Cardiac Remote Monitoring Platform

Read full post: How Does My Wireless Monitor Work?

How Does My Wireless Monitor Work?

by Rebecca N. Revell, RN, BSN, CCDS

Manufacturers of implanted cardiac device have tried to make remote monitoring more convenient for patients and caregivers by automating data transfer. Most implanted devices now offer this automatic monitoring through either radiofrequency transmitters (RF) or Bluetooth technology embedded in the cardiac device. These devices are referred to as ‘wireless’ devices, and they have been shown to improve the connection between patients and their cardiology offices.

Wireless devices can make a connection with your paired home monitor, typically at night while you are sleeping. For this connection to occur, your home monitor must first be paired with your implanted cardiac device. After this one-time set-up, the monitor must remain plugged in to power within 4-10 feet of where you sleep at night. Some home monitors may also require a phone line, cellular adapter, or ethernet adapter to be plugged in as well, to send the data to your clinic.

During the nightly automatic connection, your implanted cardiac device sends any device-related or heart rhythm-related alerts to your cardiologist. This can include information about your device’s battery status, prolonged abnormal heart rhythms, and device or lead malfunction. If your doctor’s office has scheduled a full remote check-up, this also occurs during the nightly automatic connection. There is no need to interact with the home monitor unless instructed by your doctor or device clinic.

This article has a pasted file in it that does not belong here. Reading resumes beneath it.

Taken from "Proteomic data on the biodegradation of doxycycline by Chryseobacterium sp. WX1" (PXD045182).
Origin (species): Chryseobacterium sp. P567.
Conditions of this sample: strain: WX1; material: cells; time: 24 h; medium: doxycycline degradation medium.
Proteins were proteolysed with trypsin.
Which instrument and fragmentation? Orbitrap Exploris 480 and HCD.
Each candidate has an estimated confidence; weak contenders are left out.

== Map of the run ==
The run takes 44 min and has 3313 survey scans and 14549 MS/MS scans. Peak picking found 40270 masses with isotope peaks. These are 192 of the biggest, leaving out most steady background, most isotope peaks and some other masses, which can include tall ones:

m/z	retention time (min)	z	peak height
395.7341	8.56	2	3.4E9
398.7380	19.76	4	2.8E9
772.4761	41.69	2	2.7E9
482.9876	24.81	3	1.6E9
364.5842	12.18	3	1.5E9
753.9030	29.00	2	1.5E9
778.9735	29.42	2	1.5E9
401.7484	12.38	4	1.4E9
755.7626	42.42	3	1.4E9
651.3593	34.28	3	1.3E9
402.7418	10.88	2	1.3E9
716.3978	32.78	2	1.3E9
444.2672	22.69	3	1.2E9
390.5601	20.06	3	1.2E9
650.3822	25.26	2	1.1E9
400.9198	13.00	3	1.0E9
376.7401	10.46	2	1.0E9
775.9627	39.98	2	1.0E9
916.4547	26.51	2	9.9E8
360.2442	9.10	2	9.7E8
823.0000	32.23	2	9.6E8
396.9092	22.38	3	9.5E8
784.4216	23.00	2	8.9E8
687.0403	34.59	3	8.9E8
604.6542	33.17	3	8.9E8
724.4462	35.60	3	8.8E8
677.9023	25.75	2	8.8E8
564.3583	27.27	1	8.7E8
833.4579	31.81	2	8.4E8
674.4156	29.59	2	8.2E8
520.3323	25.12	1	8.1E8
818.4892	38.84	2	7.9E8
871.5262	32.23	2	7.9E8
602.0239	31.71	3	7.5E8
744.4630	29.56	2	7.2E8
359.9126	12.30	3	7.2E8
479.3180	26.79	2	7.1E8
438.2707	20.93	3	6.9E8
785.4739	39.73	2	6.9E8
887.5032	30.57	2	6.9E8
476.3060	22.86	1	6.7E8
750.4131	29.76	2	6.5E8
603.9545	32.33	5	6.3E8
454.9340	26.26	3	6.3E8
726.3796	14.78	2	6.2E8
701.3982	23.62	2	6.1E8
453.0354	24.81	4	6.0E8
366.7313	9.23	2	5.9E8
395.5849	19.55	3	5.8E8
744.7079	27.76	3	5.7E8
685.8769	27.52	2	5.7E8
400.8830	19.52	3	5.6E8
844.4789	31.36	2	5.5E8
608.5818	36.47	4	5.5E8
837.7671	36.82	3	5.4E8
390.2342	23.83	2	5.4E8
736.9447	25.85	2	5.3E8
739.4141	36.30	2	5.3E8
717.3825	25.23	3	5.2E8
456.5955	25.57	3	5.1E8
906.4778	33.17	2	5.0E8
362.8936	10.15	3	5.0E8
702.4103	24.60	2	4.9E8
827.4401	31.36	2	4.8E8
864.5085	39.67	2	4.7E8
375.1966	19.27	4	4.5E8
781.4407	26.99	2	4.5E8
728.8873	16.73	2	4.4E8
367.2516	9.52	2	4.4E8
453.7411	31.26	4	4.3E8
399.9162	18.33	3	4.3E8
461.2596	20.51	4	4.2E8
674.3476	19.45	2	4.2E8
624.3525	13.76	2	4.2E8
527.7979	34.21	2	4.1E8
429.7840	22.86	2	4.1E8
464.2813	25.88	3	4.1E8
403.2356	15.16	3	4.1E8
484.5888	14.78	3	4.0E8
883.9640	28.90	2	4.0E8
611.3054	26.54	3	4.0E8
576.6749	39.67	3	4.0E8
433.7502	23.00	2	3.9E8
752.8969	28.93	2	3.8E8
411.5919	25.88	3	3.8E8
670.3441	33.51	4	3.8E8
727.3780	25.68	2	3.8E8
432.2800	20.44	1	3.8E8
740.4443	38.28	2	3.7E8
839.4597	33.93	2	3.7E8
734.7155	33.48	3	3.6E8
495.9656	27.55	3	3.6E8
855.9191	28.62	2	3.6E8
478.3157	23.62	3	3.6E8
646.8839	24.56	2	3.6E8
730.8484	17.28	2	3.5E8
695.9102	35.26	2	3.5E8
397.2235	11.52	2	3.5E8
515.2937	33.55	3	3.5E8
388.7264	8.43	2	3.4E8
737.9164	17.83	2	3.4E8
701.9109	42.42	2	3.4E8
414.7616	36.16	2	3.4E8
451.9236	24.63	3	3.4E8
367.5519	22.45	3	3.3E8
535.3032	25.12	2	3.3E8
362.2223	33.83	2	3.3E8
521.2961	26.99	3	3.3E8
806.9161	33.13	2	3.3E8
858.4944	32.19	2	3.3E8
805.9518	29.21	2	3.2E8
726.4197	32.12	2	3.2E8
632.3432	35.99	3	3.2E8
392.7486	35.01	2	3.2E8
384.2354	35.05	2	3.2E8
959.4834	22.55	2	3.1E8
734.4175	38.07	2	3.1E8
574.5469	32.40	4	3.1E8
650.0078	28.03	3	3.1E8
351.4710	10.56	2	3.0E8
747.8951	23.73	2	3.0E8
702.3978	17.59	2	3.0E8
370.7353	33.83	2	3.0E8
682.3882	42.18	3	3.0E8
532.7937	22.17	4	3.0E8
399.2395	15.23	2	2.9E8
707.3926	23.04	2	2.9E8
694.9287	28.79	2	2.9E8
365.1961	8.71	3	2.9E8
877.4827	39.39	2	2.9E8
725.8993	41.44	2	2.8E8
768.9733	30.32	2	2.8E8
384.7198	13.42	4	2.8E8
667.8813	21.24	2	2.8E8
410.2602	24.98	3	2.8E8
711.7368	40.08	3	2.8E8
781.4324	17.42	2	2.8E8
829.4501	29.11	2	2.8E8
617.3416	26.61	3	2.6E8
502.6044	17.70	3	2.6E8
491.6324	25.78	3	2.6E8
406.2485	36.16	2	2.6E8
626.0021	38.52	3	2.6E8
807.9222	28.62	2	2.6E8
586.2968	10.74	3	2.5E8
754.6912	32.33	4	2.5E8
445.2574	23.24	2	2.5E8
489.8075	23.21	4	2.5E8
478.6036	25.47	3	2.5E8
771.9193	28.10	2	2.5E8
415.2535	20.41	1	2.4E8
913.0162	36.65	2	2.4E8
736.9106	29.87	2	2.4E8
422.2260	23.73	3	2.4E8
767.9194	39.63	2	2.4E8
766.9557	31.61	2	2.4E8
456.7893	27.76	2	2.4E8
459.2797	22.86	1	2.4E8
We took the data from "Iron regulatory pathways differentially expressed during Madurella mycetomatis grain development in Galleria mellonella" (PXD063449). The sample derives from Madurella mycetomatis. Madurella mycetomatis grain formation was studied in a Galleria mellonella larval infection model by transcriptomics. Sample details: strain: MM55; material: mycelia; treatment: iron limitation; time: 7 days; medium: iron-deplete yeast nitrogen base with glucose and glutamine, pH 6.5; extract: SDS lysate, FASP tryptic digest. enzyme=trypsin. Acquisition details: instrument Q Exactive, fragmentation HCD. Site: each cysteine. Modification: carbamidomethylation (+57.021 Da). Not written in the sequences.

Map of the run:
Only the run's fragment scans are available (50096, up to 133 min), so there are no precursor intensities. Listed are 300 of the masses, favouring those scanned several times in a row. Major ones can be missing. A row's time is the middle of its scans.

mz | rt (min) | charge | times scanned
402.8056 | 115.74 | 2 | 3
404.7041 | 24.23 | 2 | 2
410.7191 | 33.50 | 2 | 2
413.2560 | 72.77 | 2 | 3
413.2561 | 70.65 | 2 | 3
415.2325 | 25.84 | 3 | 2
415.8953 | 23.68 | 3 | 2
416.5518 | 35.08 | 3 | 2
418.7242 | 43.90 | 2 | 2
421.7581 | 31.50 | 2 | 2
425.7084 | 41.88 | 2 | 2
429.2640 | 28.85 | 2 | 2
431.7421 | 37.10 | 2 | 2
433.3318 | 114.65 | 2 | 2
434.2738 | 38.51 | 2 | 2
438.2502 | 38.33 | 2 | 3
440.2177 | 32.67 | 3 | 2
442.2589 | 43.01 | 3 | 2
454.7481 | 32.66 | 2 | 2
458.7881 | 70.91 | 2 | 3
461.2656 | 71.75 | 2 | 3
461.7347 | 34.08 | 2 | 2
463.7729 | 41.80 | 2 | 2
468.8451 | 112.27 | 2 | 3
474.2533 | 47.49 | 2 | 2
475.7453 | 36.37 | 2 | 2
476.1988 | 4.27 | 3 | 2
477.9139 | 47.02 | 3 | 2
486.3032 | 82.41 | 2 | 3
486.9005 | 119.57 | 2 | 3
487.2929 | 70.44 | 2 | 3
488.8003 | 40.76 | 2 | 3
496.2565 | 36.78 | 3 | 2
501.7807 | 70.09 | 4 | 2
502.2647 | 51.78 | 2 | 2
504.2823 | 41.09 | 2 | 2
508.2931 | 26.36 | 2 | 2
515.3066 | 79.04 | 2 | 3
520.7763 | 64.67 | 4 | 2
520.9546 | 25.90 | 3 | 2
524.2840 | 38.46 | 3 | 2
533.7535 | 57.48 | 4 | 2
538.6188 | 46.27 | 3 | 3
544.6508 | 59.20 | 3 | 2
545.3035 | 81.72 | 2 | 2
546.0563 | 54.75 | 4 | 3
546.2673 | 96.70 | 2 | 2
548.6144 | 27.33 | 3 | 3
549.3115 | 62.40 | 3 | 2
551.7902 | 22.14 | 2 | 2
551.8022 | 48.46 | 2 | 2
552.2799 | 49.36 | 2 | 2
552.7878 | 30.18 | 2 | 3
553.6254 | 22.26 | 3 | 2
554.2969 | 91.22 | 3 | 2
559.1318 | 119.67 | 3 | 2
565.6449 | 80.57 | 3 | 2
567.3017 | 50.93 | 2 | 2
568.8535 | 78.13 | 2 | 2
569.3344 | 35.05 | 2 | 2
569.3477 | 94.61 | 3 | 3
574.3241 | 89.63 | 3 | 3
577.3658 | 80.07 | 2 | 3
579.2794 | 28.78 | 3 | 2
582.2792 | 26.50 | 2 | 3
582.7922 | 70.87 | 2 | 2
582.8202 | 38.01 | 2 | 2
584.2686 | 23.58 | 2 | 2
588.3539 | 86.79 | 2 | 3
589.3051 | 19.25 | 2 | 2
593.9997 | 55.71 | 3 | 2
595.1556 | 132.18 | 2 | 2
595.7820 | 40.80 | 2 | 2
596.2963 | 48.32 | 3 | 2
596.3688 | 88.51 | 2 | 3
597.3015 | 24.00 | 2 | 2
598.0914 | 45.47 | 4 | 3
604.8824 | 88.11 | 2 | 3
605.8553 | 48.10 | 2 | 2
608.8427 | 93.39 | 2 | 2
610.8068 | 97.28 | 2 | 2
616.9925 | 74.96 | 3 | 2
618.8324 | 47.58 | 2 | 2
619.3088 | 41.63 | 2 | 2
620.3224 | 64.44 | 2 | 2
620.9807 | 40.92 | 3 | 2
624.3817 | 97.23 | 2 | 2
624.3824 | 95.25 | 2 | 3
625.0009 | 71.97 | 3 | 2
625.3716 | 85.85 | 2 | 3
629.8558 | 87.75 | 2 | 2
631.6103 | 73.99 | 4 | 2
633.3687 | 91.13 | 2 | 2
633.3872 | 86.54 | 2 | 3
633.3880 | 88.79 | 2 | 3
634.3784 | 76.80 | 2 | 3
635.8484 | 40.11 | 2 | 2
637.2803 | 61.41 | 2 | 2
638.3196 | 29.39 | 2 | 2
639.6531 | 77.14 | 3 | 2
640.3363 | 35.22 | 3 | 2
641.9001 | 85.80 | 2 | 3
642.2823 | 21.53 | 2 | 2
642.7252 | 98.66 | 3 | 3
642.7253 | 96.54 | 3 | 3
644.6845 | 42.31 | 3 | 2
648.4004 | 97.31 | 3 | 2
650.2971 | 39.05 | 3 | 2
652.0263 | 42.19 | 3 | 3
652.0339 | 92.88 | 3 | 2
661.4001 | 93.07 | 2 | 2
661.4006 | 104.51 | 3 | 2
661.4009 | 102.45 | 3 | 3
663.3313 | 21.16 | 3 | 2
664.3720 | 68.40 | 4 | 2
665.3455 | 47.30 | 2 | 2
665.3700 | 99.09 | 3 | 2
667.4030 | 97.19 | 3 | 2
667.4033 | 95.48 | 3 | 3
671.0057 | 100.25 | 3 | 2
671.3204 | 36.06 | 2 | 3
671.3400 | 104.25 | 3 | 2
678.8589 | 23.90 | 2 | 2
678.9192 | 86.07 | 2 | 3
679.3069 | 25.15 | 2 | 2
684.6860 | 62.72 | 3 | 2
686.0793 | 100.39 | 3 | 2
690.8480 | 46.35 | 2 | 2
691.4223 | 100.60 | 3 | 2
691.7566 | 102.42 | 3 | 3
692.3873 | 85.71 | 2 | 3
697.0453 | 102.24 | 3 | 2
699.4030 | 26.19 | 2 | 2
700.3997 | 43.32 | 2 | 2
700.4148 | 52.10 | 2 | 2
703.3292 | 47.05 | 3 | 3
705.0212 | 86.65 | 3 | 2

Some important information for patients with wireless devices includes:

  1. Your home monitor does not indicate to you if your results are abnormal. All questions about your remote transmission results should be addressed by your doctor’s office.
  2. Your home monitor may not indicate to you if it is disconnected from the internet. If your doctor’s office works with PaceMate as their remote monitoring partner, PaceMate will call you to help if your monitor disconnects.
  3. If you manually send an extra remote transmission outside of your routine schedule, it is important to call your doctor’s office and let them know. Extra remote transmissions may be sent if you are not feeling well or if you suspect something is wrong. Notifying your doctor that you transmitted and sharing any symptoms that prompted the transmission will help them to prioritize your transmission.
  4. If your phone number changes, please notify PaceMate and your doctor’s office to ensure you continue to receive calls from us.

To learn if your device is wireless or non-wireless, or how to pair, connect, and troubleshoot your wireless monitor, use this PaceMate website LINK to find your specific remote monitoring equipment user guide and manufacturer manual.

Find answers to frequently asked questions (FAQ) about remote monitoring and how it works HERE. You can also access live support Monday – Friday 8 AM-7 PM through our Patient Support Line at 66-PACEMATE Option 1.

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